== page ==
Death of a Nightingale is another solid mystery published by Soho Press. The characters are all believable, and the Danish setting is actually quite alluring. The action is broken up into a few different interweaving plot threads, and the authors manage them all deftly. These different threads all come together at the end for a dramatic and satisfying conclusion. Like the Billy Boyle series, I probably won’t go out of my way to pick up another entry in Nina Borg’s series. Though, if I come across another, I won’t have any qualms at all with reading it.

Deadly Heat by Richard Castle. Published by Voice.

Deadly Heat by Richard Castle. Published by Voice.

I’ve said it before, and I’ll say it again, I love Castle! Though this season hasn’t been the series’ strongest, it is still my favorite TV series, and this makes the tie-in novels all the more satisfying to me. Deadly Heat is the fifth in Castle’s Nikki Heat series, and it features all the twists, turns, bullets, and explosives as the previous books as well as the TV show on which the books are based. Just a disclaimer once again, the author, Richard Castle is a fictional character on a TV show. He doesn’t exist. The Nikki Heat books are ghost-written. With that out of the way I must admit I may be biased toward the Nikki Heat series due to its connection to Castle, but these books have proven that they are more than just a cheap way for ABC and parent company Disney to cash-in on the success of the show. They are fantastic mystery novels in their own right.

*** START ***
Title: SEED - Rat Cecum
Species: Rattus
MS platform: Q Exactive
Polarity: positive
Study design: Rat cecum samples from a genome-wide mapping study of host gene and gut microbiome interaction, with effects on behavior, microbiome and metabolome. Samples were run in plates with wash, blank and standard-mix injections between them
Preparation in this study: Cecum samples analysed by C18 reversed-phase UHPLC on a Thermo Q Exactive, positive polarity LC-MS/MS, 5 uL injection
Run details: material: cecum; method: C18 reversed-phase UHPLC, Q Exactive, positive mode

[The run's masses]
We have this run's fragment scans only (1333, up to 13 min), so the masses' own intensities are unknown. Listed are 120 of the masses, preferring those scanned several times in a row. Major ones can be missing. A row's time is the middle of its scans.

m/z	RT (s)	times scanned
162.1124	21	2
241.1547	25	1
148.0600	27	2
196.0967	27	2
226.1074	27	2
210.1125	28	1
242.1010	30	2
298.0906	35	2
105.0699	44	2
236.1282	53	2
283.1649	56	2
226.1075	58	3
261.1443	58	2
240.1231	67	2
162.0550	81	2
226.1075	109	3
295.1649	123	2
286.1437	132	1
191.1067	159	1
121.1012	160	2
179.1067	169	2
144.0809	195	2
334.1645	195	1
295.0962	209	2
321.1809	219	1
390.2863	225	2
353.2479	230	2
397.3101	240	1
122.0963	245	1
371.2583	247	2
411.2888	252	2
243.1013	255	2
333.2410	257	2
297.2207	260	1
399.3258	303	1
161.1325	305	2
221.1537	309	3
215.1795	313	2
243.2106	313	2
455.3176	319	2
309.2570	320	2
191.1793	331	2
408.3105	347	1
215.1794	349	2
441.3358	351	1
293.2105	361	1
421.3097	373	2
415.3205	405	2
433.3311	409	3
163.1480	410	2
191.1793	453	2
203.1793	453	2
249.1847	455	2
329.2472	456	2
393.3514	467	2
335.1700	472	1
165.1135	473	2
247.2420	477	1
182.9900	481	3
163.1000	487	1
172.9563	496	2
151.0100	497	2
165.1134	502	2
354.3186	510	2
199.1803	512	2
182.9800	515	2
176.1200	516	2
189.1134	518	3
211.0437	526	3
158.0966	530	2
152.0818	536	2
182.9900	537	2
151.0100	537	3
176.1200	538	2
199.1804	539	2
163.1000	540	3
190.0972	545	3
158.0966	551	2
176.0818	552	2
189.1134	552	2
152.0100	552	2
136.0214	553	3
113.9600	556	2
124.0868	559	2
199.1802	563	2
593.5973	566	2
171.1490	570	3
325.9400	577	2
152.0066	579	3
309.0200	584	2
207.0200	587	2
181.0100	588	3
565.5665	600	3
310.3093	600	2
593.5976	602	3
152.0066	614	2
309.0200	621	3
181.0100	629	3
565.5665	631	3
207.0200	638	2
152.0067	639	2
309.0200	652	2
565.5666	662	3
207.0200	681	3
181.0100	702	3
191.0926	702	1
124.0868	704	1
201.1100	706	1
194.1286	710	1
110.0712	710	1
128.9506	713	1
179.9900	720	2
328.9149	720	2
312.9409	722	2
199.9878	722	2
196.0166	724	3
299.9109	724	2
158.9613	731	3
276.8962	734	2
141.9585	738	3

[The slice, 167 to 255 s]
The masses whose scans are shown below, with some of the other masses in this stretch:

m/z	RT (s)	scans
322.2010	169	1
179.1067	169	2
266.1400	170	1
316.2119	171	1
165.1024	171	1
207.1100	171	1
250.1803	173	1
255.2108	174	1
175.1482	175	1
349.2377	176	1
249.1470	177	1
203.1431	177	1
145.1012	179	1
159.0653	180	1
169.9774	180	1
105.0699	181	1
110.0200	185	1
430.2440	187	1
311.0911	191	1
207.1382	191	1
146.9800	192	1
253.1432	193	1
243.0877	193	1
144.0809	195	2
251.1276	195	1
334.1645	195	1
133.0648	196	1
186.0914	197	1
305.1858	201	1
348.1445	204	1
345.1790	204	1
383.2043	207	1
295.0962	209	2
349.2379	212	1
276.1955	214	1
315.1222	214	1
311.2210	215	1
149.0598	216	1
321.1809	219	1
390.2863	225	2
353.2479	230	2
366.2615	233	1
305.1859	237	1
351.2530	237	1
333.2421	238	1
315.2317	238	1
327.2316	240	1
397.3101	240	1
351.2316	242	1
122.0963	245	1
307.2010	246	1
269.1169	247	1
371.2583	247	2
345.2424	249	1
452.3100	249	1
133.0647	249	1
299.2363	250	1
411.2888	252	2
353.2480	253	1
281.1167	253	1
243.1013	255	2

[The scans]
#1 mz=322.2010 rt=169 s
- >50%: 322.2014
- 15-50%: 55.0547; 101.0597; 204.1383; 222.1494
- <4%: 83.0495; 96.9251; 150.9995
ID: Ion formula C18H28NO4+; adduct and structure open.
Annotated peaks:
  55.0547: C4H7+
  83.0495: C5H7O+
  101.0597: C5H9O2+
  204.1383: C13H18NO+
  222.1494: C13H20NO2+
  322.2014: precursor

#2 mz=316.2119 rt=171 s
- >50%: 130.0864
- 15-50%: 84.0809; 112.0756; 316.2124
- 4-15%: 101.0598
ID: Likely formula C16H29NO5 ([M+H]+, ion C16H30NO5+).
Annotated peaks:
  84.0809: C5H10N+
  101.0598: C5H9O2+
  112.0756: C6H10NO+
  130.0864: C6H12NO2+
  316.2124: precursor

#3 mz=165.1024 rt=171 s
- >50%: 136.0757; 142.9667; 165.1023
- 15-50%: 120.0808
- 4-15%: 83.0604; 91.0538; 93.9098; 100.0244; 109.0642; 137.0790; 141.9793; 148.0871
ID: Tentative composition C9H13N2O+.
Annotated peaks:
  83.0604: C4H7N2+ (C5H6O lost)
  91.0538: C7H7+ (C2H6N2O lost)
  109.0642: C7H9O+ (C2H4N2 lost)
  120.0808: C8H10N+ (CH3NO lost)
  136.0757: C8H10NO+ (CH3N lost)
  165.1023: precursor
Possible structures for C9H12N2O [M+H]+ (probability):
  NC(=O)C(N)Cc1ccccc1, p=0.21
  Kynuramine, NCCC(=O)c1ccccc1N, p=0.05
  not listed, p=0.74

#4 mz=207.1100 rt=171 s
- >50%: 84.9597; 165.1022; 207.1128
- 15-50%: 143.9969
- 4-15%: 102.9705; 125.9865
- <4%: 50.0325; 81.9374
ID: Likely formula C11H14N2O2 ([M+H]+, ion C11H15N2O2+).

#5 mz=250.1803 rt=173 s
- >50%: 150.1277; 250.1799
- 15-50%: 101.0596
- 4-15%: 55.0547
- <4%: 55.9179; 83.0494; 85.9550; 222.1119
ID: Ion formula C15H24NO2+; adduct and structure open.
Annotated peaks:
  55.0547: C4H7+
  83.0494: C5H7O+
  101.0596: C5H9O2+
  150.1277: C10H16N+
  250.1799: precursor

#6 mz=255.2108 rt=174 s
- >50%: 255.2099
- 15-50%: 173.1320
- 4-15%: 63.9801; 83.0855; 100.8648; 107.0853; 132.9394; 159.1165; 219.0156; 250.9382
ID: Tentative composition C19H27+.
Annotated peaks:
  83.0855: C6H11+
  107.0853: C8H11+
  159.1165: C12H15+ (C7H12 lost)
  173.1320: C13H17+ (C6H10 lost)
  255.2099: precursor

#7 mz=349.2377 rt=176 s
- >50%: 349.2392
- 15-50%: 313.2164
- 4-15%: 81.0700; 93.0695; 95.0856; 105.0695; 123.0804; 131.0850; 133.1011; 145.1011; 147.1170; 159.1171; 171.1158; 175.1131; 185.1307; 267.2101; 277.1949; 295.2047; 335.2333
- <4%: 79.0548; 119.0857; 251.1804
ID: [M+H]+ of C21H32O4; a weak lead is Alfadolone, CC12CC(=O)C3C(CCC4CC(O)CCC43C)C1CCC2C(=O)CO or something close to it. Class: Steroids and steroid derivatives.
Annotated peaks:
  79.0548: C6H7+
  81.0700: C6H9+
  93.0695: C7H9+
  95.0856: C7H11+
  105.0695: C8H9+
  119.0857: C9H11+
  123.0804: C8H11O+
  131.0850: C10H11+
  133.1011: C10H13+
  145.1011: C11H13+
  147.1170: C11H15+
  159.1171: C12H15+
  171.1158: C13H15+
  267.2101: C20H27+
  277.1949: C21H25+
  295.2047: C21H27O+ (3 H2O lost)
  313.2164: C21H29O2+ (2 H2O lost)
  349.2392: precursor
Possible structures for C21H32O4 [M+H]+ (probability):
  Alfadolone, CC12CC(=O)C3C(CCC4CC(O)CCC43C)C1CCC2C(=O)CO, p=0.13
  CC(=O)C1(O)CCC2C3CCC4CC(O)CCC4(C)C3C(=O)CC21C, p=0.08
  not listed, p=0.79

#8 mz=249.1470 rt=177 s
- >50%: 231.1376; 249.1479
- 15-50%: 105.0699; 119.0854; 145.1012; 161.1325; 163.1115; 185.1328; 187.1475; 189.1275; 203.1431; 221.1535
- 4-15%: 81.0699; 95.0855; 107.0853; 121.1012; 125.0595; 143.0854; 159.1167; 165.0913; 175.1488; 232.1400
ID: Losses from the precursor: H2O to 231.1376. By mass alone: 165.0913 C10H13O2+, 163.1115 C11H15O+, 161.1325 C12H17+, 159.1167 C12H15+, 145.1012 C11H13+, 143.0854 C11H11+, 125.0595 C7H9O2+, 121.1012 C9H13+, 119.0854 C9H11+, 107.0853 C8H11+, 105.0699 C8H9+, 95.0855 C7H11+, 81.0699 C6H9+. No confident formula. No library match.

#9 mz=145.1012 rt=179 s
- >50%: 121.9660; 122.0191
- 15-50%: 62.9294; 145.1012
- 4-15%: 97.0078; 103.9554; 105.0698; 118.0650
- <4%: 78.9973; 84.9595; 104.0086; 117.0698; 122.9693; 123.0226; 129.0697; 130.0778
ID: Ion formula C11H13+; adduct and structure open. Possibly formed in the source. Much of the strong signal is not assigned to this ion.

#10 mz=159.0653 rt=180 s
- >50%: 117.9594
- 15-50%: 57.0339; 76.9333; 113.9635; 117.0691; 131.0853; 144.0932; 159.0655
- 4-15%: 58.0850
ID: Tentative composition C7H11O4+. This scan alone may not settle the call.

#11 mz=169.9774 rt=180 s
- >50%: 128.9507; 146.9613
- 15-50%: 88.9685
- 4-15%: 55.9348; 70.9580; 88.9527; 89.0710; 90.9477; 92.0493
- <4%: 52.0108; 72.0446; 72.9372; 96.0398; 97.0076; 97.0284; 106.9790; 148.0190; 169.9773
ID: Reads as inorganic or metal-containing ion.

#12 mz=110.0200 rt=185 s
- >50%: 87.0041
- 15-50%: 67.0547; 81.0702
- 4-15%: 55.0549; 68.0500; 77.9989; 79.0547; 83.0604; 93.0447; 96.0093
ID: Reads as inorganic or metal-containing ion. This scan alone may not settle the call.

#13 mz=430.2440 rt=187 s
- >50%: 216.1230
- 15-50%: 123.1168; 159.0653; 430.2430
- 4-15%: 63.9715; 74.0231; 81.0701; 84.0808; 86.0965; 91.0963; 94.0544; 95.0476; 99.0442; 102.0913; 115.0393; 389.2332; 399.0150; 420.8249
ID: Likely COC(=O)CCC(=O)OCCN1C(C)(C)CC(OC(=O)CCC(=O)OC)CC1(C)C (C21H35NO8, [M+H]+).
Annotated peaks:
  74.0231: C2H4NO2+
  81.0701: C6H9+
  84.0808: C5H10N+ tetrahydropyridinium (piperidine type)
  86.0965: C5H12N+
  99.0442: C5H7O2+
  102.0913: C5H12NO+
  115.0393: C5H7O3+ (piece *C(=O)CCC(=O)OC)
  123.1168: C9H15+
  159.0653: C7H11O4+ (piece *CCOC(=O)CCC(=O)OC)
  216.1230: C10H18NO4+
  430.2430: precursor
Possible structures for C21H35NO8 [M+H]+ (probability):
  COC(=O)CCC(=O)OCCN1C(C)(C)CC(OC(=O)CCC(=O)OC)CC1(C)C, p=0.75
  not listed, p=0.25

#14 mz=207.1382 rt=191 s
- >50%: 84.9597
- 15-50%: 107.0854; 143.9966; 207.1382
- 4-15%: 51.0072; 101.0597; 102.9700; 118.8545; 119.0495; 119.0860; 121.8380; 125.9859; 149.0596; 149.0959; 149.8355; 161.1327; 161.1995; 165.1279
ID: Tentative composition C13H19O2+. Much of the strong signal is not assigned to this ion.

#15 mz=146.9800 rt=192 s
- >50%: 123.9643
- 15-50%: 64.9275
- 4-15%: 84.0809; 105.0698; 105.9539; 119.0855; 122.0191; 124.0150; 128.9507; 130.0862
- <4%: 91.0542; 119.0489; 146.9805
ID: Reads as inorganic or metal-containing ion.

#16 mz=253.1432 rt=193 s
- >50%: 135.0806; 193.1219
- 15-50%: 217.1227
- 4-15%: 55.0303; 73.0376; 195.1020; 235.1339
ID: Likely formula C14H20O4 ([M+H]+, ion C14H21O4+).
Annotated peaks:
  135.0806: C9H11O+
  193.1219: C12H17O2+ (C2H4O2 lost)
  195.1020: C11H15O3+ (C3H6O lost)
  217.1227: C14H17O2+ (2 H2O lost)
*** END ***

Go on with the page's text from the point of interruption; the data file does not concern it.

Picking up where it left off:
Deadly Heat picks up right where Frozen Heat left off. Nikki Heat has found the people responsible for her mother’s murder and is on a mission to bring them all to justice. Having dealt with her mother’s murderer, Nikki now sets her sights on the people who might be able to tell her why her mother was murdered. But Nikki is interrupted by her duties as an NYPD cop, and when it’s discovered that a serial killer is on the loose, New York’s finest turn to Nikki to track him down. Nikki wavers as she is torn between her desire to hunt the people who had her mother killed while the trail is still hot and her duty to the people of New York as a cop. But she had better make up her mind quickly as the serial killer has named her as his/her next target. Good thing Nikki has her colleagues who have her back, and her ruggedly handsome professional and romantic partner, Jameson Rook, at her side.